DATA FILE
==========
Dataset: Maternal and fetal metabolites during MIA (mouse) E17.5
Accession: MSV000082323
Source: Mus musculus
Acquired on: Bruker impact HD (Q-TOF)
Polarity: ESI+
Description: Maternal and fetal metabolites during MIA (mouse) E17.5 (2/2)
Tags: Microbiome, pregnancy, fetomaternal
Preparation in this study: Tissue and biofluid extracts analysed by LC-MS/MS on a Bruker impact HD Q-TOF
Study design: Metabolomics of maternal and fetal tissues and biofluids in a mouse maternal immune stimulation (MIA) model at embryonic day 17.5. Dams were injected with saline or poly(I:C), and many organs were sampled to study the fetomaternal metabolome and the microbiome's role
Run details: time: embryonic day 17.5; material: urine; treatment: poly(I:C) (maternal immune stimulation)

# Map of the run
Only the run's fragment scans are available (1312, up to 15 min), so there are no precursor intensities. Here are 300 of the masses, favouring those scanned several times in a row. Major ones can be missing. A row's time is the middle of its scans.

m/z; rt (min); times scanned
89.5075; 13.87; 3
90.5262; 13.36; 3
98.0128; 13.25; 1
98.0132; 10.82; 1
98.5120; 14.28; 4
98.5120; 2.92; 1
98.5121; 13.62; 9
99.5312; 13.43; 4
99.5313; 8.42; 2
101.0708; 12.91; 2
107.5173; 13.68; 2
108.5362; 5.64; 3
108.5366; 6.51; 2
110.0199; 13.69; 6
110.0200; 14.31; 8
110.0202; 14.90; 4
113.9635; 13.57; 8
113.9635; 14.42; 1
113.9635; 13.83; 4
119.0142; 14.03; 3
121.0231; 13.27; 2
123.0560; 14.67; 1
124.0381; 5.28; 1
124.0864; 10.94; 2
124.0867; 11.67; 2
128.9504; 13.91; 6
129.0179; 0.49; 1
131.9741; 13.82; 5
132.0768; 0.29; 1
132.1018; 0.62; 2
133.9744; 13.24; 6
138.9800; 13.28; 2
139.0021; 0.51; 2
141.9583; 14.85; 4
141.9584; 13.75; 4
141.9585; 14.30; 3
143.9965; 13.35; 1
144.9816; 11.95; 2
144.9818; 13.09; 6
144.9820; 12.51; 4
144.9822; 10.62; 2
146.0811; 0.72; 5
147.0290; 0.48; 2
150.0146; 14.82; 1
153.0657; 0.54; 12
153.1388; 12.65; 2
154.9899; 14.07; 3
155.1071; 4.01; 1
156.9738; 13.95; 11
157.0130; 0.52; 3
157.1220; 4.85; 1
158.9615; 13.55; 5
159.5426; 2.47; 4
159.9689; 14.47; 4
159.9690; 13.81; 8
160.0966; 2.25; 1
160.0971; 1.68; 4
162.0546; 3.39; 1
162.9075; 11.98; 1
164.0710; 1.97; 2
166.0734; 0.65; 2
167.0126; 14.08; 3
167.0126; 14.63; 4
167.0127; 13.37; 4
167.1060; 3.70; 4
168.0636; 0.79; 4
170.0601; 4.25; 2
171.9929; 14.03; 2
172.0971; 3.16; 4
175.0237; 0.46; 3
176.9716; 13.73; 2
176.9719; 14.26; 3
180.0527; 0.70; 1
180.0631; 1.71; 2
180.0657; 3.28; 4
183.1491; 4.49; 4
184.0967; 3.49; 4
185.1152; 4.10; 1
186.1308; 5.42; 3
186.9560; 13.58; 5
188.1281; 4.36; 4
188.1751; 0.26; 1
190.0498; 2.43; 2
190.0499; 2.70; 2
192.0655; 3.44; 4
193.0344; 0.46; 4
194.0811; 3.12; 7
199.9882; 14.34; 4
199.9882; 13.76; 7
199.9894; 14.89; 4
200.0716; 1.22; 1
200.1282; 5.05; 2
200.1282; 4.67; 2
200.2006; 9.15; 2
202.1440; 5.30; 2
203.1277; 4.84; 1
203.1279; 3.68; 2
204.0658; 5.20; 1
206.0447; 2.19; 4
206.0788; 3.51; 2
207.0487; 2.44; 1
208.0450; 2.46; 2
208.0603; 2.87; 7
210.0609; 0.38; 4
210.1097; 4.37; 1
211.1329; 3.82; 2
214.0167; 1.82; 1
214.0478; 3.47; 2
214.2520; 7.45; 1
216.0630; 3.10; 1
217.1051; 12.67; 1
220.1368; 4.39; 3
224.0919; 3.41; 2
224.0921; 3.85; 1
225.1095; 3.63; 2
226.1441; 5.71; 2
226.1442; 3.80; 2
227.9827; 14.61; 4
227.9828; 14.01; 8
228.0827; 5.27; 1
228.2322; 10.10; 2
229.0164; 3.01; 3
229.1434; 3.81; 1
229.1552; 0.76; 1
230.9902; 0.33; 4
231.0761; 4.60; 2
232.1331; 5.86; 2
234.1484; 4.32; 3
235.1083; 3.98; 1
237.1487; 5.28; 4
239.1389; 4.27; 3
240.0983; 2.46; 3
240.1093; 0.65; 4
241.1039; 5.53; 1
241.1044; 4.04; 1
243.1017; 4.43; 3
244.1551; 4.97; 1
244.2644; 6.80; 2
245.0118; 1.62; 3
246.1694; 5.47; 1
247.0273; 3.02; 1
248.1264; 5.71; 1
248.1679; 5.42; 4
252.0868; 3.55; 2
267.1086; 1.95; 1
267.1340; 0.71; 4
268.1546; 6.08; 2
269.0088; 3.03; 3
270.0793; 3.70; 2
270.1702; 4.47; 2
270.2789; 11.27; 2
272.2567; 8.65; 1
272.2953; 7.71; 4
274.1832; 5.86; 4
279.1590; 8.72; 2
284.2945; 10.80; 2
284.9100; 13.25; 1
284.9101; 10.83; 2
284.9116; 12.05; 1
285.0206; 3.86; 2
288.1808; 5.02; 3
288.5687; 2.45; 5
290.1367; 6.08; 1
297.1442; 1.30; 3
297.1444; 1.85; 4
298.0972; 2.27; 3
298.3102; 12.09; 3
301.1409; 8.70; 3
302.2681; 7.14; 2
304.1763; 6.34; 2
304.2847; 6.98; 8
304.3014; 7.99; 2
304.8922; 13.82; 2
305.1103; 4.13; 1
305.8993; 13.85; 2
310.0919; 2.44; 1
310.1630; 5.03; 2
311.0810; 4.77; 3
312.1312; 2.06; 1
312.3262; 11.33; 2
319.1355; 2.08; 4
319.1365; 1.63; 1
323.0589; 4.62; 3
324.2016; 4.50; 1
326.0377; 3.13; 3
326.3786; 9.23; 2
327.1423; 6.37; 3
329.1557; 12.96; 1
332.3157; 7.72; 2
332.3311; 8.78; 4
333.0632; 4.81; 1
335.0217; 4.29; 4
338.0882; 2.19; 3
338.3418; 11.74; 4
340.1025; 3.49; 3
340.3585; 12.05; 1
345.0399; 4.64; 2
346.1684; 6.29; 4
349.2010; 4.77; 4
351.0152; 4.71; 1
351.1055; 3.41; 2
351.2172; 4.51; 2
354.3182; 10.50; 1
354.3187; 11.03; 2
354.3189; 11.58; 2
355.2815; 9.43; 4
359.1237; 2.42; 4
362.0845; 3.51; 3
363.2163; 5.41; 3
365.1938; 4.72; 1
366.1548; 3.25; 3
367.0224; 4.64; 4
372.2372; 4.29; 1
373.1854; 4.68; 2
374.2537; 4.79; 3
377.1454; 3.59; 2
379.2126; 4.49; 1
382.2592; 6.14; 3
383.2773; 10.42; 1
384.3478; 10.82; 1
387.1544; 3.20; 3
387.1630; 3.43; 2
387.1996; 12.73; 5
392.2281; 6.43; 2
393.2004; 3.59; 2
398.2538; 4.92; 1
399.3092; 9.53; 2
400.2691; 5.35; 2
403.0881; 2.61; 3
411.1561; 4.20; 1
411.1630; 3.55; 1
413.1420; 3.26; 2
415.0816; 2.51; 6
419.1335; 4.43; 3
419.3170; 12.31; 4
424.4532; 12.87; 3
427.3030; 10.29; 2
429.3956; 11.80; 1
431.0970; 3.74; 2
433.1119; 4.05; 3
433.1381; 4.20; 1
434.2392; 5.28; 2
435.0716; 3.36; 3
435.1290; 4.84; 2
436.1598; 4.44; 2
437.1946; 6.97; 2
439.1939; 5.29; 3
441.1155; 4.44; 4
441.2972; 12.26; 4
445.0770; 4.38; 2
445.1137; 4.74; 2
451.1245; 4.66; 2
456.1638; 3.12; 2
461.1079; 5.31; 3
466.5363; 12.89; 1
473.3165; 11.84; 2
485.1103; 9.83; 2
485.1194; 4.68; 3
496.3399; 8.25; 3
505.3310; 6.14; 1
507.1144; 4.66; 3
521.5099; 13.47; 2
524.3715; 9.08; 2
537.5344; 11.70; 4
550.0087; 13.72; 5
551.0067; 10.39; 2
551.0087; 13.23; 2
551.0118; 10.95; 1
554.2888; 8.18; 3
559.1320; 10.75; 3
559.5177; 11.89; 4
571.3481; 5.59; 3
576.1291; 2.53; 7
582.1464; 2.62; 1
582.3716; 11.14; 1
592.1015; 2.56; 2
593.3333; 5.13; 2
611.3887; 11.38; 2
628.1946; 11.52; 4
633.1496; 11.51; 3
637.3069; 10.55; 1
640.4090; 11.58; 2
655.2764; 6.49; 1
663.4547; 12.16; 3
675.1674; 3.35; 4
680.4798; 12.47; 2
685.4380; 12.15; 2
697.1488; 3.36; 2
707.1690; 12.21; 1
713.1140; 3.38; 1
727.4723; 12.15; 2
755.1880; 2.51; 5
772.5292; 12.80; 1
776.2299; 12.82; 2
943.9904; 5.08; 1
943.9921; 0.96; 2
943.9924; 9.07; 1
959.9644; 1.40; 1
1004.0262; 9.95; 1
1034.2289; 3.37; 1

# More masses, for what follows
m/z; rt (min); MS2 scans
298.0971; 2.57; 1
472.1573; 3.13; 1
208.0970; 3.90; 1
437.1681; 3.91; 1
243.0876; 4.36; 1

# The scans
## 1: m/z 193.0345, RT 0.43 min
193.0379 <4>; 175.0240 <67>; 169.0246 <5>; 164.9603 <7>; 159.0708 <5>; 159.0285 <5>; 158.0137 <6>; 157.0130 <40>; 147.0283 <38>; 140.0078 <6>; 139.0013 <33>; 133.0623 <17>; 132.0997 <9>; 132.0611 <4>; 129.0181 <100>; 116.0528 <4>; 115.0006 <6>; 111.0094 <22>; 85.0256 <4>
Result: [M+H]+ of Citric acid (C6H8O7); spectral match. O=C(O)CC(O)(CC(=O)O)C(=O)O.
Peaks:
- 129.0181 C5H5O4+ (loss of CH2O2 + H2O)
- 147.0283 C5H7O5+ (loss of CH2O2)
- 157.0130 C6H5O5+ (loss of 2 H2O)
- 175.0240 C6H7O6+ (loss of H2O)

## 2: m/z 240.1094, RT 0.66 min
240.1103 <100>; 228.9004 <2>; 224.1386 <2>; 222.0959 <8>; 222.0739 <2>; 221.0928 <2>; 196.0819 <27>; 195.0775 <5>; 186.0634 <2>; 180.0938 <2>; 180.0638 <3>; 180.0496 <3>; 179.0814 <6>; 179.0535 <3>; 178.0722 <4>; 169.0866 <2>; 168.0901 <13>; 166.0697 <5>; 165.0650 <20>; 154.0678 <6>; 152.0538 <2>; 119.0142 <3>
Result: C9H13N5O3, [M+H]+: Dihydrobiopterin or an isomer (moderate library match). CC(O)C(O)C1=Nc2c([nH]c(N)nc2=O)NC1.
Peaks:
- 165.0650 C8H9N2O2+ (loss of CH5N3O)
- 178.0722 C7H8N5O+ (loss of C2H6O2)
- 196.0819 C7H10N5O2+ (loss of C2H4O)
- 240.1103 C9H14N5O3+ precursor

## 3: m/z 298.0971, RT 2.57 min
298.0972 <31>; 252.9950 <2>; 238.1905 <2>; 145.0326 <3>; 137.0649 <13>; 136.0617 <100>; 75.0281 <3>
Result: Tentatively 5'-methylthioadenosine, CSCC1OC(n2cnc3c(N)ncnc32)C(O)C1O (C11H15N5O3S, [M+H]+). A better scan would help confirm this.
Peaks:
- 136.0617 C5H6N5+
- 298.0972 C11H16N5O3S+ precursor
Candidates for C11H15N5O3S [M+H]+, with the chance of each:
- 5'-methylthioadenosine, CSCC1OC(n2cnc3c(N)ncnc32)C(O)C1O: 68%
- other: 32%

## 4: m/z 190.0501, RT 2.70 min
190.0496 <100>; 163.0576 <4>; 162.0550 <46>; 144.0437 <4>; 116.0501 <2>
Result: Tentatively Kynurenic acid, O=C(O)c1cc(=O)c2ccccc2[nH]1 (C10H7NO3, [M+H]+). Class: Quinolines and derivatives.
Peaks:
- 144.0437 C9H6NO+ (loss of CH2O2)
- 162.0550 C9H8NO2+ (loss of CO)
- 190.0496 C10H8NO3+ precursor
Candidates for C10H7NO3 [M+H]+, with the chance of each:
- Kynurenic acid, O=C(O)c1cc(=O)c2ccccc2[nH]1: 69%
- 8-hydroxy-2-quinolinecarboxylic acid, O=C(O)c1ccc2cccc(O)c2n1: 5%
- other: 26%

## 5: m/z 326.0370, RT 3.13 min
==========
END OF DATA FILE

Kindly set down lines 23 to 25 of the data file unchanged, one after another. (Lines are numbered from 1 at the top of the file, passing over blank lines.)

101.0708; 12.91; 2
107.5173; 13.68; 2
108.5362; 5.64; 3